A defining moment in my personal life was in 1959 when Joe, who was engaged in a USAF Medical program, received his orders to go to Yalova, Turkey. We took a space heater, a kerosene stove, a kerosene water heater and a wringer washing machine with us to Turkey as we would be living in a small village about 18 kilometers from MainSite AFB, Karamursel, Turkey. The base was a communication base located on the Sea of Marmara, and there was no base housing. I shopped at the local bazaar for fresh fruits and vegetables as the base (exchange store) had limited selections of meat and staples. I learned to barter, even for eggs. This assignment gave us an opportunity to travel to Europe and spend time in Greece and all parts of Turkey. We were assigned to Lackland AFB for Joe’s residency in anesthesia and MacDill AFB. Joe resigned his commission in 1966 and joined Anesthesia Associates serving St. John’s Hospital in Tulsa.

A defining moment in my volunteer experiences was when I served as president of the Girl Scouts of Eastern Oklahoma. In 1977, the council experienced the murder tragedy of the three girls attending Camp Scott. I “grew up” in volunteer service that year as I made difficult decisions along with the executive director and the board as to the future of Girl Scouting in our community. It was our decision to close Camp Scott, and I began discussions with the Jack Zink Foundation about opening a camp on the Zink Ranch. I am proud of the fact that Girl Scouting is a thriving organization serving many girls in our community.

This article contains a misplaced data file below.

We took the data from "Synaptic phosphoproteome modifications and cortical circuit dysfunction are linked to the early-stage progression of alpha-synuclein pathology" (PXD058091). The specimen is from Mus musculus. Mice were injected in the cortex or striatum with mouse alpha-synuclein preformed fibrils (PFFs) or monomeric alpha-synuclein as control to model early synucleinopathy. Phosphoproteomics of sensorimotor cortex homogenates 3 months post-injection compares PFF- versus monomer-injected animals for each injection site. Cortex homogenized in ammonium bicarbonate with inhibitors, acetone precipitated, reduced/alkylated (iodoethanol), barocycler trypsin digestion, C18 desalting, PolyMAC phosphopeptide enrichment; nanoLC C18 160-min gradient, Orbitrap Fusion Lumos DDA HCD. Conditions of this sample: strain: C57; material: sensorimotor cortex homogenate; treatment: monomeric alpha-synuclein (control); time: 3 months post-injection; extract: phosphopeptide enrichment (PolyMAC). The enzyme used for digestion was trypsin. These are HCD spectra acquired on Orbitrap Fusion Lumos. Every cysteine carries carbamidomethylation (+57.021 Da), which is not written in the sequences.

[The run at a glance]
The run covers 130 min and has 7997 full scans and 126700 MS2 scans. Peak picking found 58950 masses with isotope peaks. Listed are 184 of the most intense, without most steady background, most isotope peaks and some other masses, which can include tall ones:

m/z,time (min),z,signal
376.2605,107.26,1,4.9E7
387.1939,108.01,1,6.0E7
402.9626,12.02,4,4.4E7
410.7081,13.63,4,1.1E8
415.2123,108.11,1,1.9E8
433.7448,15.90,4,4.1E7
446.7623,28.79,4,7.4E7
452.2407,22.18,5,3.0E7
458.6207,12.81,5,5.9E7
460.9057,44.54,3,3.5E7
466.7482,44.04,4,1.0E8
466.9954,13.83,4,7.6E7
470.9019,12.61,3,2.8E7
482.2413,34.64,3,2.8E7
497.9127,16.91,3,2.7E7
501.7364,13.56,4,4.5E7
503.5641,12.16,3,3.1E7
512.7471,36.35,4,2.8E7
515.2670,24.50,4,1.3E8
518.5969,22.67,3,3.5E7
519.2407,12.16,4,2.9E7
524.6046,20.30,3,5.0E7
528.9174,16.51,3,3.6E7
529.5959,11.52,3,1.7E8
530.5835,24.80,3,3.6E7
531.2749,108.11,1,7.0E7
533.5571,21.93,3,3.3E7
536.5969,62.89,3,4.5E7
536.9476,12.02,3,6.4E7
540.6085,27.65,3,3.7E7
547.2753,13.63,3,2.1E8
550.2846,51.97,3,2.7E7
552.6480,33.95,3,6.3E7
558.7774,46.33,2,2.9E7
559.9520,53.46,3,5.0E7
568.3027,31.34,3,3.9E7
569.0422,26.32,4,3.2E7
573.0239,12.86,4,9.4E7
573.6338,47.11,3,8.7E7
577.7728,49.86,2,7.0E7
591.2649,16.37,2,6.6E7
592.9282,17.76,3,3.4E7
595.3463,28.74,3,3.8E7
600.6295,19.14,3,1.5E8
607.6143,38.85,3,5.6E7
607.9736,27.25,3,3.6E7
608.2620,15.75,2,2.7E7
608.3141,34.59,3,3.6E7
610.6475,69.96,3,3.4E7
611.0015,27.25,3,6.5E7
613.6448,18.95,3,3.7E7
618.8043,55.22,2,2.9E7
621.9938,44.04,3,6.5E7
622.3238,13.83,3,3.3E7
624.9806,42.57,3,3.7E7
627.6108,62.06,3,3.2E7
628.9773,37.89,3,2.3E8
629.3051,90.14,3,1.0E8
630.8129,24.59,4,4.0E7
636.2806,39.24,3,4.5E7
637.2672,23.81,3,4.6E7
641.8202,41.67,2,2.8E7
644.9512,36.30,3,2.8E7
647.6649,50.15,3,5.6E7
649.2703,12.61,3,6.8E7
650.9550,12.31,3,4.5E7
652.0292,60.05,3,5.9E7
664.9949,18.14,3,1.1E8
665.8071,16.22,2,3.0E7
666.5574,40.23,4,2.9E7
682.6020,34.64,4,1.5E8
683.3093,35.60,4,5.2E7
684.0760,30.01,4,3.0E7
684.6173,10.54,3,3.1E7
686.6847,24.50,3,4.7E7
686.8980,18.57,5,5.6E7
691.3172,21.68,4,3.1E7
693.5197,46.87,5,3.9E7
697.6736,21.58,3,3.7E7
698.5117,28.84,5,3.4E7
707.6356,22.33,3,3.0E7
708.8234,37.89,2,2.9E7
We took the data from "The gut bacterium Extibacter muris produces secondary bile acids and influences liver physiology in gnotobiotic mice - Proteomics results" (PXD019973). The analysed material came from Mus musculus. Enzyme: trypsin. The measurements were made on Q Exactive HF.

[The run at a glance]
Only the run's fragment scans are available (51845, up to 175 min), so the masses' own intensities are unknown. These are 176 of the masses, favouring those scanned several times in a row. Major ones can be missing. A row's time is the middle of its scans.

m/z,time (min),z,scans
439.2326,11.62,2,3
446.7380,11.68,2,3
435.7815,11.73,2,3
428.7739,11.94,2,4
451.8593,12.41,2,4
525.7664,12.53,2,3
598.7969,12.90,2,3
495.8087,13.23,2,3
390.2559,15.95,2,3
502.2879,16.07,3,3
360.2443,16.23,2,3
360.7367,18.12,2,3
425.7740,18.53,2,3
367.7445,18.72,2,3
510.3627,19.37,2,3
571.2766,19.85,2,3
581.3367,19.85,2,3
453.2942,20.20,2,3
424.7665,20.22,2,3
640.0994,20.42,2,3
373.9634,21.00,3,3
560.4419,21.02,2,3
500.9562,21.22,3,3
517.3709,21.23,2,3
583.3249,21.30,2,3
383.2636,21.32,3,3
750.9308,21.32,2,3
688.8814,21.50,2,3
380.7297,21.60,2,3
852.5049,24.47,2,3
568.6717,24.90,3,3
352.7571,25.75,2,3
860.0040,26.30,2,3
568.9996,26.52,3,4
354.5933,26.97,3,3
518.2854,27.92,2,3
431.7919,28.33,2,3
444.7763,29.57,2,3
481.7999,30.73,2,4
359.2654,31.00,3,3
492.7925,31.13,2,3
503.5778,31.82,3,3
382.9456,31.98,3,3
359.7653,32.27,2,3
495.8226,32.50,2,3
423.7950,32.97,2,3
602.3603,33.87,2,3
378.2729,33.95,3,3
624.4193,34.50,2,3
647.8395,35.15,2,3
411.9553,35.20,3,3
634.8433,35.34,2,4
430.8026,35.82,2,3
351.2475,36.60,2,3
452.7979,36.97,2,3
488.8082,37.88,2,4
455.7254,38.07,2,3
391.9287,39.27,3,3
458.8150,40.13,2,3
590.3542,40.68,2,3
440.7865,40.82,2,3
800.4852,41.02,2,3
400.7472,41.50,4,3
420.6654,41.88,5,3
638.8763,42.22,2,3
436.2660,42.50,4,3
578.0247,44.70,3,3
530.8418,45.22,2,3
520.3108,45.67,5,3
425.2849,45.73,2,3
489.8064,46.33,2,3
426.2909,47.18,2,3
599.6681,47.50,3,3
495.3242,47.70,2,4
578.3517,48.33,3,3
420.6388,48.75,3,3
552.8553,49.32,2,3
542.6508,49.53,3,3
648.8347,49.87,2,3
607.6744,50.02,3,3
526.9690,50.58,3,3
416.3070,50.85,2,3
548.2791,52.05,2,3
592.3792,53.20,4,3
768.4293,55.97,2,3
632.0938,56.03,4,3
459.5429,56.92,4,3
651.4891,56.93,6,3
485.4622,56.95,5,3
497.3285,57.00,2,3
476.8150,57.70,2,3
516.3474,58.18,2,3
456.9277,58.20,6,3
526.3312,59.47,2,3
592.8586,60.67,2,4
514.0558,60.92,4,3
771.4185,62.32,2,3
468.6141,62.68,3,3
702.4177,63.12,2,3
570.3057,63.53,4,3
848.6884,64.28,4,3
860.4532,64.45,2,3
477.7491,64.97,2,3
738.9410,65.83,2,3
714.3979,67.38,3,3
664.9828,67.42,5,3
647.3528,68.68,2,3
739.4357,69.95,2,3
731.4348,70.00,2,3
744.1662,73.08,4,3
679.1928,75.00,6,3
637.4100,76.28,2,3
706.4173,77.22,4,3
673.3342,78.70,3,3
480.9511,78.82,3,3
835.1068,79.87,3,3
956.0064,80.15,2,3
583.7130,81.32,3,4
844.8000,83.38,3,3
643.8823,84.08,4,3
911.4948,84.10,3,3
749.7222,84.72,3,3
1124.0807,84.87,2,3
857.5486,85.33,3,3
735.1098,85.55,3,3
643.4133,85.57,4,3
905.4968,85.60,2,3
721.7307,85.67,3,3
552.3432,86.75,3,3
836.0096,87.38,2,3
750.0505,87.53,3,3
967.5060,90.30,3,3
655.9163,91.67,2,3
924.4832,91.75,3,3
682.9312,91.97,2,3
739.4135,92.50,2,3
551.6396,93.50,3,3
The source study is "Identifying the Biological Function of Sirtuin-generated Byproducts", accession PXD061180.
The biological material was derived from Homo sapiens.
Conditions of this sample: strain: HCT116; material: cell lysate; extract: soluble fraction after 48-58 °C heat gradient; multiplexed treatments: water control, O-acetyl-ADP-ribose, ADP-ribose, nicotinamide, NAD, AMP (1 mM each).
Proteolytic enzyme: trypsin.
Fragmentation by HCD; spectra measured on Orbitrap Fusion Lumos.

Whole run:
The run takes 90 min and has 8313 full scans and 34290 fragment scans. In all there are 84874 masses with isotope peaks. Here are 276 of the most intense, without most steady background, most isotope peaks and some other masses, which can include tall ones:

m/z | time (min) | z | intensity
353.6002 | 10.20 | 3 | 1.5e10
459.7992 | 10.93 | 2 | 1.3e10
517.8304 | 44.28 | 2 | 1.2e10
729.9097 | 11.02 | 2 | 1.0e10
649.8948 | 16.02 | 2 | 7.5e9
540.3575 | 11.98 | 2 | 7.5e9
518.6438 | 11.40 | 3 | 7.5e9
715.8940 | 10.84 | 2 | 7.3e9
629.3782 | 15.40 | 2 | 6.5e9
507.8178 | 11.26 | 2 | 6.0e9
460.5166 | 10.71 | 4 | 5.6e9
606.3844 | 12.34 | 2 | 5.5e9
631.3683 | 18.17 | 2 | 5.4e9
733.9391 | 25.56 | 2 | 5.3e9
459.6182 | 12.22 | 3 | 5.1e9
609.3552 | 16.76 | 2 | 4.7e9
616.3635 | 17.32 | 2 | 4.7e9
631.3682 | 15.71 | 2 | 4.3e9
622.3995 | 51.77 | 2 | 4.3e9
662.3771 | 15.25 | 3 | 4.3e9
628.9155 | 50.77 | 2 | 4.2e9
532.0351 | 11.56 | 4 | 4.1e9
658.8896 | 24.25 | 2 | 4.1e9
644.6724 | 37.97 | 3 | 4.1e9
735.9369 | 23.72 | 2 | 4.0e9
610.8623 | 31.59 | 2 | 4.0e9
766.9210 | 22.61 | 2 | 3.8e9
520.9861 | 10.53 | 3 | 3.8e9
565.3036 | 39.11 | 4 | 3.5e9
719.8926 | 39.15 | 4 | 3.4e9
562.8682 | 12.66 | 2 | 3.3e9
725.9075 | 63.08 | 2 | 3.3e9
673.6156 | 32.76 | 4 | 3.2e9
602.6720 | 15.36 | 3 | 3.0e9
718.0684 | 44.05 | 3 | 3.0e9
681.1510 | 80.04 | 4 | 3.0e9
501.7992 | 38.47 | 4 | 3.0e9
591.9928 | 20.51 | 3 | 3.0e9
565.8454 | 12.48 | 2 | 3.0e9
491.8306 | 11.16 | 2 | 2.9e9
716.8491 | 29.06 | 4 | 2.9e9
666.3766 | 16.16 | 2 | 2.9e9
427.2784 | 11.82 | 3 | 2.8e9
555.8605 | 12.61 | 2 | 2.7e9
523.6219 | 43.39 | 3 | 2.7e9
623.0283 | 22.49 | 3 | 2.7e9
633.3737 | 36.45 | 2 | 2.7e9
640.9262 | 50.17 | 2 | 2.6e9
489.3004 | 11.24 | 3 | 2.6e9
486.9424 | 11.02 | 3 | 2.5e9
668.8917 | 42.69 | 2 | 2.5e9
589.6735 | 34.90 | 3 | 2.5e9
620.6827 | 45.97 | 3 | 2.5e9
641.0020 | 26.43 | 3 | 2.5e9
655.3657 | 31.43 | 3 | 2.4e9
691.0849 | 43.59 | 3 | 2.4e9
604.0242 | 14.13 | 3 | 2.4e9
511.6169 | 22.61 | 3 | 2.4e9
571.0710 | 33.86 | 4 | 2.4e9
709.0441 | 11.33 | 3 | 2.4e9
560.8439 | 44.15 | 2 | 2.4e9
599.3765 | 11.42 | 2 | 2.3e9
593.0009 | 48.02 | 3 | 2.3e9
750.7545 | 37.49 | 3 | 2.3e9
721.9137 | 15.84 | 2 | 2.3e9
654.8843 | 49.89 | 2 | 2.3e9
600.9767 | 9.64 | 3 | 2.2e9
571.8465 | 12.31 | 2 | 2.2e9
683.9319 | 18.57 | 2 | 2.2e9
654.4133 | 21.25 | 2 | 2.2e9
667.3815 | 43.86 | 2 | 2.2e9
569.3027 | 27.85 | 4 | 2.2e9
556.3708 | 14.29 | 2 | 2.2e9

What age do you feel right now and why?

Well, it just depends. I have been in a wheelchair for the past three years, so in many ways, that has hindered my engagement in many activities. I don’t think about my age. I just enjoy each day and try to make the very most of it.

Tell me about your family.

We have four wonderful children and eight super-wonderful grandchildren, and then we have a wonderful relationship with a young man I tutored at the Tulsa Boys’ Home. He now lives in France and has two children whom we claim as grandchildren. I also have numerous projects and programs that I still engage in although, I must admit, I have slowed down in the past couple of years.

How would your friends describe you?

I suspect my friends would probably describe me as a visionary, hard worker, tenacious.

What would people be surprised to know about you?

People would be surprised to know I was a cheerleader in high school and on the rifle team for the University of Nebraska.